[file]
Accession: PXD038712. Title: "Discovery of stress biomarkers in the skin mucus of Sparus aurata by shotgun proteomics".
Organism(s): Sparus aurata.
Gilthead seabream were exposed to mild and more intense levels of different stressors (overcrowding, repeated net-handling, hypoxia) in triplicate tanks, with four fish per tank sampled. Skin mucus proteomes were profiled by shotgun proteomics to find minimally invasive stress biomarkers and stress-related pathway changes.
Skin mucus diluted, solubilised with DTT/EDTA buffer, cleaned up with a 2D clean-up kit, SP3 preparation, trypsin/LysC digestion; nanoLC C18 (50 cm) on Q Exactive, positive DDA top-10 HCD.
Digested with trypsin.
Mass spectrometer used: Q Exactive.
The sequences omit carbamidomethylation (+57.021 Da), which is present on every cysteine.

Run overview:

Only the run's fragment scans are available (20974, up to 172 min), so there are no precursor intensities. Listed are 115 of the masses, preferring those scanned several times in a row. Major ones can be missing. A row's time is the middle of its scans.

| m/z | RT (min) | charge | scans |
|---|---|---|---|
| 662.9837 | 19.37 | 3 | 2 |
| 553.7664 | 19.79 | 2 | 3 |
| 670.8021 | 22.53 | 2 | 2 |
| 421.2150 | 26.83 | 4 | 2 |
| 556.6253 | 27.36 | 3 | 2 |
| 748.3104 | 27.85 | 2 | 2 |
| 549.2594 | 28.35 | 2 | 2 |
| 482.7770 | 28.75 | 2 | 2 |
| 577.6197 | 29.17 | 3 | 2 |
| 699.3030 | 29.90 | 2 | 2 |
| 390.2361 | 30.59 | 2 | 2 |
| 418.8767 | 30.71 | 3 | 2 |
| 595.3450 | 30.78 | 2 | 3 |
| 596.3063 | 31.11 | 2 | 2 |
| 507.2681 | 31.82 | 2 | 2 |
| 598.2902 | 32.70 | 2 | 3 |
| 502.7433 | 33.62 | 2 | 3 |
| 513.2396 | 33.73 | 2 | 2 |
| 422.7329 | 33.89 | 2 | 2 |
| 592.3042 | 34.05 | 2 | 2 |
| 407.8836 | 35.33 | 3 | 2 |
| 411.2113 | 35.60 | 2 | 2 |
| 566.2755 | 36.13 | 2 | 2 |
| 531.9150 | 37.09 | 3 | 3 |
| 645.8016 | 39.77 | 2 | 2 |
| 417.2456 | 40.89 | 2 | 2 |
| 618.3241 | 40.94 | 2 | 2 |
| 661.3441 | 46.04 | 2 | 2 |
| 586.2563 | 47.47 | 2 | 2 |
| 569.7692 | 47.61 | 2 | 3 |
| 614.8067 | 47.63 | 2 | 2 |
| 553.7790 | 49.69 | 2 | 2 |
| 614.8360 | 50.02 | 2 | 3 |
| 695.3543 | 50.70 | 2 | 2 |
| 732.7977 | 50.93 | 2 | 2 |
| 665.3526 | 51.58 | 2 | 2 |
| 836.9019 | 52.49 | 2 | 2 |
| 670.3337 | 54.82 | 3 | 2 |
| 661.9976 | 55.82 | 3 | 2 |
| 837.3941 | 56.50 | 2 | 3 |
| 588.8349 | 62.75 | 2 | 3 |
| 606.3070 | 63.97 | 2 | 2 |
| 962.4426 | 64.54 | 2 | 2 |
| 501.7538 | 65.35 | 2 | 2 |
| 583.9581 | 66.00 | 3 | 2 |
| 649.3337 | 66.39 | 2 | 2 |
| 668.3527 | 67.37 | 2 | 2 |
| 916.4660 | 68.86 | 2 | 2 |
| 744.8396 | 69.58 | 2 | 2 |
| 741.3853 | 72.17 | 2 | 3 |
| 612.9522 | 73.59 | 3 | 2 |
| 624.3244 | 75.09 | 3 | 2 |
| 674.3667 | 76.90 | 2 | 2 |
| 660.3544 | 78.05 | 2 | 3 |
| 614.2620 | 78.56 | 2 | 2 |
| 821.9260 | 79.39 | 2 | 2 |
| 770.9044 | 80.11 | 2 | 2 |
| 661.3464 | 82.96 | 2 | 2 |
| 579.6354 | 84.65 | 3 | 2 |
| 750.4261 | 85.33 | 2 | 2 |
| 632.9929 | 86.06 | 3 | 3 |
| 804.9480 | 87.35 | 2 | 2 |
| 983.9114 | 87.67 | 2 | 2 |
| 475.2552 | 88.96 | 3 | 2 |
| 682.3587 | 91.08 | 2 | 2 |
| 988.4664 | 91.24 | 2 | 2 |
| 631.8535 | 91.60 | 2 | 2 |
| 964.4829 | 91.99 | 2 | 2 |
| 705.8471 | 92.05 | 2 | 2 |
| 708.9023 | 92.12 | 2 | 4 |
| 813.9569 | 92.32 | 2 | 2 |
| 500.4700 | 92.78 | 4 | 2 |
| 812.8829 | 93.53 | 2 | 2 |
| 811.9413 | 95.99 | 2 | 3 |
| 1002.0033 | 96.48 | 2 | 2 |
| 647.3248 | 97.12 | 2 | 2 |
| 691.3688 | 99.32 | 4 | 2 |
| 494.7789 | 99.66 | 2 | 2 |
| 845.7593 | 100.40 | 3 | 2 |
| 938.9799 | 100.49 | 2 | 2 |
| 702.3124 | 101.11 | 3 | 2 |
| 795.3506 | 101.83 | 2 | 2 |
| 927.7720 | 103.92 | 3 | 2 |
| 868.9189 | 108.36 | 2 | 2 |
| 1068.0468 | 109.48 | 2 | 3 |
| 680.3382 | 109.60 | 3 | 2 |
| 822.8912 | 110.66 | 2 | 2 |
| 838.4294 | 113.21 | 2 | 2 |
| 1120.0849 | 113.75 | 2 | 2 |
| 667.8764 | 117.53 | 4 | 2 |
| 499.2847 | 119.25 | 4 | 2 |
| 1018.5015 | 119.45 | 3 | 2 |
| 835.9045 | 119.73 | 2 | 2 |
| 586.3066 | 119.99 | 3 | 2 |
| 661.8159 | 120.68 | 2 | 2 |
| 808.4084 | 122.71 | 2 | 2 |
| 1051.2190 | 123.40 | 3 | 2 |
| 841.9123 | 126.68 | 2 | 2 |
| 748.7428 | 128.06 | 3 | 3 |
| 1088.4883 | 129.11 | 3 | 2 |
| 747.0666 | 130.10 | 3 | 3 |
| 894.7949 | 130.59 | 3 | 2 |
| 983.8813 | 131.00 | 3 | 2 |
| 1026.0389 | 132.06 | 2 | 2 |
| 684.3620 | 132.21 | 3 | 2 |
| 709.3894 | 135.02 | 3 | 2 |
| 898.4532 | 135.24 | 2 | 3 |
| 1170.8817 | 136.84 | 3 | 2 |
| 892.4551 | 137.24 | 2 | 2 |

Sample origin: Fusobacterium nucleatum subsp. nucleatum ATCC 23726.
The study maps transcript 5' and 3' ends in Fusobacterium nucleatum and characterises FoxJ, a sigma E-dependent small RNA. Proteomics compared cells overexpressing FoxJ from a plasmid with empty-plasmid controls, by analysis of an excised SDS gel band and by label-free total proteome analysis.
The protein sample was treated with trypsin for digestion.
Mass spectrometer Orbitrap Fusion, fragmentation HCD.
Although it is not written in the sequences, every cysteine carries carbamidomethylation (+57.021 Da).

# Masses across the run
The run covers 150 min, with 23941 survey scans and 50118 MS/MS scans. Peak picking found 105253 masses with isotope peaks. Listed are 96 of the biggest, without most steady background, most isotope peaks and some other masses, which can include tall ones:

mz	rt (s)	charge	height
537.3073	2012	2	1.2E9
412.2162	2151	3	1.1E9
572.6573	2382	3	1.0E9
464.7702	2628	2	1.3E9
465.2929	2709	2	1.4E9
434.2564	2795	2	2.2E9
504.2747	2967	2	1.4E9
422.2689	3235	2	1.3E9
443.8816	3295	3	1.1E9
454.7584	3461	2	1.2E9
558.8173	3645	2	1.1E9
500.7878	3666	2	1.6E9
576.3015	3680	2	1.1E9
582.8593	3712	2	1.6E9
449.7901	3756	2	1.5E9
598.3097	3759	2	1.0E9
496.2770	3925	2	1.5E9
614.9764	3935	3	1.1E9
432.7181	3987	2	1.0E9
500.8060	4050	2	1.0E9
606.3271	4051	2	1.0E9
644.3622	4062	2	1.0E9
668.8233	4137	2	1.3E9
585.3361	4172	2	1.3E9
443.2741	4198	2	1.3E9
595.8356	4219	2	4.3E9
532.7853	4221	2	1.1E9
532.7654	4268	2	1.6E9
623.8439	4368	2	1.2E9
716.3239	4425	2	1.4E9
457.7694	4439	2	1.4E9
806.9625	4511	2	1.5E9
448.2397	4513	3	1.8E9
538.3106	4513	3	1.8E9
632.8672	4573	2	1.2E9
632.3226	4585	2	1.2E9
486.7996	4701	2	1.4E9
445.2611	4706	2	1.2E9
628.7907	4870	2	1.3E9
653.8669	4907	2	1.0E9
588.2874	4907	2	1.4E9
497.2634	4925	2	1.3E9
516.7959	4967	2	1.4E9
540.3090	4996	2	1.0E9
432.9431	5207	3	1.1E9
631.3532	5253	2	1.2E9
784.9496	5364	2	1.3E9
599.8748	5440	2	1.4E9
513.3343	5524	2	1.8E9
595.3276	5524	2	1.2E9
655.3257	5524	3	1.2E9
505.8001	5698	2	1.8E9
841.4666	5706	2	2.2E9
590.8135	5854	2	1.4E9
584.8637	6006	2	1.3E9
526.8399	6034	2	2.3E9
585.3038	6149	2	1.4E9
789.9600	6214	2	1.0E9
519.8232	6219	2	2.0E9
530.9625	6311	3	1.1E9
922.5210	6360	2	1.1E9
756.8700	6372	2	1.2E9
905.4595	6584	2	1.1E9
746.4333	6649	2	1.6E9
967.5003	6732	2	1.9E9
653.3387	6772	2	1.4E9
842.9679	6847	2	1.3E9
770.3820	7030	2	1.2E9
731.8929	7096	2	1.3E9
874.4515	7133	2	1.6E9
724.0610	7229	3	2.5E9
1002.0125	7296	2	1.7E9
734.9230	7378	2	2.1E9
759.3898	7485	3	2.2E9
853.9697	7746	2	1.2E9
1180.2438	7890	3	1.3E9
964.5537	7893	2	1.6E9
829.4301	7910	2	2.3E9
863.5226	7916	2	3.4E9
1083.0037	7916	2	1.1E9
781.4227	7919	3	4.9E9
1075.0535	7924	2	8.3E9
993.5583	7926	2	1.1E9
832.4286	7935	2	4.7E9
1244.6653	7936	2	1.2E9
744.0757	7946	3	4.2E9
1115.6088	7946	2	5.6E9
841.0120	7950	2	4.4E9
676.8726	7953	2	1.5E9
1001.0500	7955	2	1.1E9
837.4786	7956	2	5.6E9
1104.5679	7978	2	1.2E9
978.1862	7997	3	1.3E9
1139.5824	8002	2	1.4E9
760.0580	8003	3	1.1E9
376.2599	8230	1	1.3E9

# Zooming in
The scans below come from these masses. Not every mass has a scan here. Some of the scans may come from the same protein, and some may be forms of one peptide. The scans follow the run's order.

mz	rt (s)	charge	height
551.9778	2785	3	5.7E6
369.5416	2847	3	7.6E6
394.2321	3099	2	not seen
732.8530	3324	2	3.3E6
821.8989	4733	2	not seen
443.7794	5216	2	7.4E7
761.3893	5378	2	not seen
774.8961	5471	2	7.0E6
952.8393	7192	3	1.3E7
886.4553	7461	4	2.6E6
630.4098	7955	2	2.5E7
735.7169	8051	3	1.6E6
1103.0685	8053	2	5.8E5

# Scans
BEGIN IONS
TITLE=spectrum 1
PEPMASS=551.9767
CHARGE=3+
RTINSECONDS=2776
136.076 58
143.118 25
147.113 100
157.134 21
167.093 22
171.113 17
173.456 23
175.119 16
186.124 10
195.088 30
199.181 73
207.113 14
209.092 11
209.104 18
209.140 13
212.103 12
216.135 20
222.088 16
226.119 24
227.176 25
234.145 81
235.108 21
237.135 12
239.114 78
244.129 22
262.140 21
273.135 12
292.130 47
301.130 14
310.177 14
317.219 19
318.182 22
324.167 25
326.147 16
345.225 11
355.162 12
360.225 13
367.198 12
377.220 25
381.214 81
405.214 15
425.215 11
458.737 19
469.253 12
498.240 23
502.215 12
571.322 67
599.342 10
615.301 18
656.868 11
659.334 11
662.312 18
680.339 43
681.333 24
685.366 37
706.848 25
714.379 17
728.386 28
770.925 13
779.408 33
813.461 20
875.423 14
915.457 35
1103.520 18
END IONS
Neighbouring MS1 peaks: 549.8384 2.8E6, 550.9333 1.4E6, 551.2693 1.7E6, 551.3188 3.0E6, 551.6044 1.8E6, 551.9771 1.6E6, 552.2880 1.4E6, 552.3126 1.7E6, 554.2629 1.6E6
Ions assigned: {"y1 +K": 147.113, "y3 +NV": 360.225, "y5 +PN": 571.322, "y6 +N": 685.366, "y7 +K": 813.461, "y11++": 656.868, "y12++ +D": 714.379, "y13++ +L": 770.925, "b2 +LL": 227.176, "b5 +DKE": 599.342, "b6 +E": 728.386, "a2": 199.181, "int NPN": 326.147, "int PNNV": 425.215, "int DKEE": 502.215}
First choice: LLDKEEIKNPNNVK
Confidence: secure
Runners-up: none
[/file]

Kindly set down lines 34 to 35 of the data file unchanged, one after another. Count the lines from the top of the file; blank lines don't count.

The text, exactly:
| 566.2755 | 36.13 | 2 | 2 |
| 531.9150 | 37.09 | 3 | 3 |